The legendary Blowfly, aka Clarence Reid, released his last record, 77 Rusty Trombones, on February 19th. Although this was slated to be the end of the musical entity Blowfly, the Miami singer, songwriter, and nasty rapper, it was not supposed to be the end of Clarence Reid. However, Reid tragically died of terminal cancer earlier this year, on January 17th.
Those familiar with Reid's alter ego Blowfly, the "original nasty rapper," will appreciate the X-rated parodies that appear on his final record, such as "If You Don't Blow Me By Now" and "I Still Believe My Dick Can Fly." The record is available on CD and LP here. Blowfly was a creative outlet that emerged as early as Reid's childhood, when his grandmother heard him singing some Grand Ole Opry songs with substituted dirty lyrics and declared he was "no better than a blowfly." However, in 1971, when Henry Stone heard Reid's demented take on an Otis Redding track on the piano, he saw great potential. With X-rated "party records" by artists such as Rudy Ray Moore and Redd Foxx catching on, the naughty LP The Weird World Of Blowfly caught on and became extraordinarily popular, launching a hit career.
However, when Reid wasn't playing his Blowfly character, he had a whole other musical career as a staff songwriter for Henry Stone and Steve Alaimo's TK label. After a modest start releasing straight R & B 45s under his own name, he came to Stone and Alaimo's attention after he put Betty Wright on their radar and wrote, along with Willie Clarke, her smash hit "Girls Can't Do What The Boys Do." While Reid worked for Stone and Alaimo's TK label, he wrote several hits that topped the Billboard charts, including Gwen McCrae's "Rocking Chair" and his own "Nobody But You Babe." During his work for the label, he penned songs for almost every artist they represented, including KC And The Sunshine Band. As Reid worked for the label through the 1970s, his signature style, which seemed to combine soul, funk, and Caribbean music, became known as "The Miami Sound."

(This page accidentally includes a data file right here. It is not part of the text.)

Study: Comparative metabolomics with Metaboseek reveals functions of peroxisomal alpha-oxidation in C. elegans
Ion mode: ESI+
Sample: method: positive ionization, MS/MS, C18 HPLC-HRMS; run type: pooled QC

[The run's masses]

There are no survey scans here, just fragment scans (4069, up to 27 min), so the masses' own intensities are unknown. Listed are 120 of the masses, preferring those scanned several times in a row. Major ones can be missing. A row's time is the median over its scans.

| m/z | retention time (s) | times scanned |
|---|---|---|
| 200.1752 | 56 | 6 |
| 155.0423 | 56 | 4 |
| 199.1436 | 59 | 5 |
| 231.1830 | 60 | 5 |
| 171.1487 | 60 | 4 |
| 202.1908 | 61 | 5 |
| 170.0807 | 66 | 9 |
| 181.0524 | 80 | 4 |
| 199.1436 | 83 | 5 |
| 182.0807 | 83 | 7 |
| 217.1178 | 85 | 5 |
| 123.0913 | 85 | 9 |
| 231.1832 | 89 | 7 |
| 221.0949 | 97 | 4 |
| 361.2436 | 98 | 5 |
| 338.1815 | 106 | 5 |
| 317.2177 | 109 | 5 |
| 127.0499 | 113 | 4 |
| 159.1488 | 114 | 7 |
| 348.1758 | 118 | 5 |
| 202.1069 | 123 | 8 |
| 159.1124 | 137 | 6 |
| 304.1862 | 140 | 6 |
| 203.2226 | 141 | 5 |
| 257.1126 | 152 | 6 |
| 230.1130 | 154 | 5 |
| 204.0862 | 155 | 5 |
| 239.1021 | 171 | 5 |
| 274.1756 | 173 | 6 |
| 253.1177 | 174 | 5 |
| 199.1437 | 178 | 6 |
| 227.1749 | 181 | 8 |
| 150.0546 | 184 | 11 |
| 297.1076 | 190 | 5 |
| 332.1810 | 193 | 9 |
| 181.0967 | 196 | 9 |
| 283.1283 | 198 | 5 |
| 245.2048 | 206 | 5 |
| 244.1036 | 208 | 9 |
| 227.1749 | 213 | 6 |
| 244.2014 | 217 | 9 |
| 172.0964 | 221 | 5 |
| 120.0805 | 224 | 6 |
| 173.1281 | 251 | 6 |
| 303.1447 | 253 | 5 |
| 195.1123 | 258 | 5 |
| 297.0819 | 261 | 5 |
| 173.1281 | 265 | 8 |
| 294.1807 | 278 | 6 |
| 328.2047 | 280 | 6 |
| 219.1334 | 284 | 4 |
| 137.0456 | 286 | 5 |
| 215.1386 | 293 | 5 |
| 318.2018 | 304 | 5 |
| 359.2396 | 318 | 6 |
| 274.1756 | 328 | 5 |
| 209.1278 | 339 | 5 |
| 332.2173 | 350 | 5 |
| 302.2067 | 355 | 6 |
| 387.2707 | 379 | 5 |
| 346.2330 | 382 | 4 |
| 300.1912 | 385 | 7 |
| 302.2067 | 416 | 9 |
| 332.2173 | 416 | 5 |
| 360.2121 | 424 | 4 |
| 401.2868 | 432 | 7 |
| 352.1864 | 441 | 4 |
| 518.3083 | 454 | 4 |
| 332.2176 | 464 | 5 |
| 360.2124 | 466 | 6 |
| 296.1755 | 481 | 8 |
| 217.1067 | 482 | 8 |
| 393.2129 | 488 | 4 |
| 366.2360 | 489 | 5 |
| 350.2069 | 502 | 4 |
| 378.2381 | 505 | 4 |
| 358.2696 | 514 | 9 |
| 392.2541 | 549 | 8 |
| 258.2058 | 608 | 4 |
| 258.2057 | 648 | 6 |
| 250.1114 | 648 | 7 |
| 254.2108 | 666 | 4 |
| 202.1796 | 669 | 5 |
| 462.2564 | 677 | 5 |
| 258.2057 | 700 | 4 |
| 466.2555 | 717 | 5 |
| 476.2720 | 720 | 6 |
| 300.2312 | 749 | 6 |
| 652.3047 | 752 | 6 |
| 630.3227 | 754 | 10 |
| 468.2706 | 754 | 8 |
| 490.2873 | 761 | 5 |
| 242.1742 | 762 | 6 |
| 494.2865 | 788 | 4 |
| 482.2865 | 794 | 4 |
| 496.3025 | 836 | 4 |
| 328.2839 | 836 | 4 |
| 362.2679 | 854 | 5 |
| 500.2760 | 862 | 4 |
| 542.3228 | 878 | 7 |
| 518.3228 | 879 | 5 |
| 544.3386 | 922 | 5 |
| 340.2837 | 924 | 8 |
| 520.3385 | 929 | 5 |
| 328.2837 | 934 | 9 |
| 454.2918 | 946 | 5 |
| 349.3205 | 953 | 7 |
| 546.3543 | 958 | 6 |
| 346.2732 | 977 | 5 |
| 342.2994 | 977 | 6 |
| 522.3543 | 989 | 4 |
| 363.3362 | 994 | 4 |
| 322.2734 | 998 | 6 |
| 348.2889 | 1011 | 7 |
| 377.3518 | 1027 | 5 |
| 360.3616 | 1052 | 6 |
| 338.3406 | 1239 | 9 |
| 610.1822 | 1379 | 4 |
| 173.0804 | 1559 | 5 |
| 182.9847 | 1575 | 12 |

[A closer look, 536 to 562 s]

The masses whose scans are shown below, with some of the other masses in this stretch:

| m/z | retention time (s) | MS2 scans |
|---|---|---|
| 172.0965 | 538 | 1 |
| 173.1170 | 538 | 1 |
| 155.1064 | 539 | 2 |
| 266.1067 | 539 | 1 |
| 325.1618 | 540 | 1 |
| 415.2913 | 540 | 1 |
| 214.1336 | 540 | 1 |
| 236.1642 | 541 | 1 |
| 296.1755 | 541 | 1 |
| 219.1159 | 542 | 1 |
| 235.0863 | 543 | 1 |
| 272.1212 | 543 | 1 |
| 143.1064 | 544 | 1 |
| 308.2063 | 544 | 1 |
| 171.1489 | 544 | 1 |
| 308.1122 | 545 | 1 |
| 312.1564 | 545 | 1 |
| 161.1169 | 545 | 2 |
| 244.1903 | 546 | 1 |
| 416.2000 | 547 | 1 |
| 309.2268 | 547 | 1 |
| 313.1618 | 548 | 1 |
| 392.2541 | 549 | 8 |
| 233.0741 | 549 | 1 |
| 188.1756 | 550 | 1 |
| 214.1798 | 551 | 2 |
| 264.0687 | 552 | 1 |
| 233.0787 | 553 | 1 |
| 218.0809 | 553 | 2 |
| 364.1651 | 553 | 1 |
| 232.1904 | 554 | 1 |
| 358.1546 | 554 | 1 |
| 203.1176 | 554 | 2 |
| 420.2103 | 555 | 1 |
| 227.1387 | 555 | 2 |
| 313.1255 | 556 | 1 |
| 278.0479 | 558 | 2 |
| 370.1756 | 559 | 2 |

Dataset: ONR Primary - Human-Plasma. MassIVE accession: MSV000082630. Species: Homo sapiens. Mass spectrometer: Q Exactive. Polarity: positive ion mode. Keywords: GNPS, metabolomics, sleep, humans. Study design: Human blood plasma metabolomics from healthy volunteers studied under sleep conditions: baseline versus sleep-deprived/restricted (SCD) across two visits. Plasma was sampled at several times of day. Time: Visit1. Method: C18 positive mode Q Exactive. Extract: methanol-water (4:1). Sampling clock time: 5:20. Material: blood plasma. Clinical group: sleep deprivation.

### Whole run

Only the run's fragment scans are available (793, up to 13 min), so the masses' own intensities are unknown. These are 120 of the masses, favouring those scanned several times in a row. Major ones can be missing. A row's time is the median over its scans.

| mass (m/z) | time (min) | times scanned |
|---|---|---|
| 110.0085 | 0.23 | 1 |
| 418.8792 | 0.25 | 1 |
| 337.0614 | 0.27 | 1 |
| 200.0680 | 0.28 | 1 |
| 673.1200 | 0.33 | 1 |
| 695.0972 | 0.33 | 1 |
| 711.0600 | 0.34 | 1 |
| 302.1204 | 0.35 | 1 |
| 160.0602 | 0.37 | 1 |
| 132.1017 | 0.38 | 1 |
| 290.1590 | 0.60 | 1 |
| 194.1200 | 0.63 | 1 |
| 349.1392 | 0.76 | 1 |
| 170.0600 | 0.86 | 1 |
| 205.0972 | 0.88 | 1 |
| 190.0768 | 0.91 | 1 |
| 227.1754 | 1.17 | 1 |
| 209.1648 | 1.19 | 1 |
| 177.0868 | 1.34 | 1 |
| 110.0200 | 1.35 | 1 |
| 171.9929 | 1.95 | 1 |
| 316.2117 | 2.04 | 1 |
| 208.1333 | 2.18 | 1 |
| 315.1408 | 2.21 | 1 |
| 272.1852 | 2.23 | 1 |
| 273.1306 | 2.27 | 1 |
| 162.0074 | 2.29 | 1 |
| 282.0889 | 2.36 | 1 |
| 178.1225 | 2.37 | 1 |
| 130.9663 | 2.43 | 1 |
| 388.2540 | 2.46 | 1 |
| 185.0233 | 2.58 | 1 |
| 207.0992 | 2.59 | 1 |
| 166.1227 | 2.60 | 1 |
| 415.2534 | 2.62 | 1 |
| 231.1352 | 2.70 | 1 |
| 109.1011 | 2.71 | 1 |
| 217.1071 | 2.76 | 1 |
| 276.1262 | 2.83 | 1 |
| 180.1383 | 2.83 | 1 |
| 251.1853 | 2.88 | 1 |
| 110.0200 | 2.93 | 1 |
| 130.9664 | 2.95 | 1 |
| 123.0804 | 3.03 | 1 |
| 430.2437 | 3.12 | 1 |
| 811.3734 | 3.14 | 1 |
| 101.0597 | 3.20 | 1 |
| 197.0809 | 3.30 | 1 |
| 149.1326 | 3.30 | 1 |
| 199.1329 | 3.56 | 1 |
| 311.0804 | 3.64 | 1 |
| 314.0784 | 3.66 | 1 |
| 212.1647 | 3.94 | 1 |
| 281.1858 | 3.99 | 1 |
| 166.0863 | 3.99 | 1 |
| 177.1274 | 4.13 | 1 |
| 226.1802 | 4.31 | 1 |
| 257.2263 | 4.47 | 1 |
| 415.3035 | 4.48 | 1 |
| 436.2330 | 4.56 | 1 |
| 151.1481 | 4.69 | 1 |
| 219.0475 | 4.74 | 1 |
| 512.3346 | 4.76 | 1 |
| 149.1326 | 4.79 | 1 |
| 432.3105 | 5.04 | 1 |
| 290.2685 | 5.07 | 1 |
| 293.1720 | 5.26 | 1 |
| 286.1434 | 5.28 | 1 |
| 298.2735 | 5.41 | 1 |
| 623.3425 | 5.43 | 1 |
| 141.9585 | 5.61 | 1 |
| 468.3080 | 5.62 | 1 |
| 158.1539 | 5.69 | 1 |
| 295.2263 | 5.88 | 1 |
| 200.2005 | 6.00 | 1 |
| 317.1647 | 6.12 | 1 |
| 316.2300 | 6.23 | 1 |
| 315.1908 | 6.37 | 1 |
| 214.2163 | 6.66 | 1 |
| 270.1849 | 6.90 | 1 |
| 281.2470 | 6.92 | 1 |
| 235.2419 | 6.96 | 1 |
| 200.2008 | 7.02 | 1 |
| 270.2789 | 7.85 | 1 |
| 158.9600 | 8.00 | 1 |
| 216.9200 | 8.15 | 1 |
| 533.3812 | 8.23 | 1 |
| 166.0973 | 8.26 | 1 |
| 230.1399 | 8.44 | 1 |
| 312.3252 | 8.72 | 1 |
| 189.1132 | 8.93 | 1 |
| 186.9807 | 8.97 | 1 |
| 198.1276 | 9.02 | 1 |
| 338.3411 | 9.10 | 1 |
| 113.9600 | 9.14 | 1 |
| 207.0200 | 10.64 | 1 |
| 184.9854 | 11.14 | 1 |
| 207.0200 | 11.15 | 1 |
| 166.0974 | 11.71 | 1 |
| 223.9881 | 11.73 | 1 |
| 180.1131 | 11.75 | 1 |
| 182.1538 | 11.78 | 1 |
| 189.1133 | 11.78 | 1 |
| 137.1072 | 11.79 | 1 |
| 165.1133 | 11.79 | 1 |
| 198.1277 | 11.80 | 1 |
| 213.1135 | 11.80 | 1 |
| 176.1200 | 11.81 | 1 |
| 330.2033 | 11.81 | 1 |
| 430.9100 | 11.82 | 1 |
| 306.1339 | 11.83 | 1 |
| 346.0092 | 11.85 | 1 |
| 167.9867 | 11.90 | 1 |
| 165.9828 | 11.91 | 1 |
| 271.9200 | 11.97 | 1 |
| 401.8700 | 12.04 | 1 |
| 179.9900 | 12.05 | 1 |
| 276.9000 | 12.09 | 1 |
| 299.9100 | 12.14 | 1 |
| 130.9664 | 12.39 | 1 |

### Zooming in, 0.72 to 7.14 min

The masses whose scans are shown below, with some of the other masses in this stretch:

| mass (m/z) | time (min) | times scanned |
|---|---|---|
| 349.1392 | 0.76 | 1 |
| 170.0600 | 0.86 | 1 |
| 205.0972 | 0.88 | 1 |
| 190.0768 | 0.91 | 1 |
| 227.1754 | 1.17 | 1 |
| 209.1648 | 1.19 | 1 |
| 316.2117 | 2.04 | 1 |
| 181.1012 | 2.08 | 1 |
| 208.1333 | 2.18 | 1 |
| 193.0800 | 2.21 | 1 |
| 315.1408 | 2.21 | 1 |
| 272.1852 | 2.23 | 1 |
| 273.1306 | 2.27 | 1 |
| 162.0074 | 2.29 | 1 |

Tom Bowker of Blowfly Music Inc. recently thanked those who celebrated Reid's legacy during his service, citing that "Betty Wright, Timmy Thomas and Overtown Soul Revue performed at his beautiful, over-capacity homecoming service." He also decried the Toronto Star for labeling Reid a "violent misogynist" among other things, when he was known for writing such classic female empowerment anthems as "Clean Up Woman" for Betty Wright. Finally, he spoke to a lack of recognition at the Grammys, especially since so much of the ceremony revolved around hip-hop, including the closing act of Miami rap, which would not be possible without the inspiration of Clarence Reid.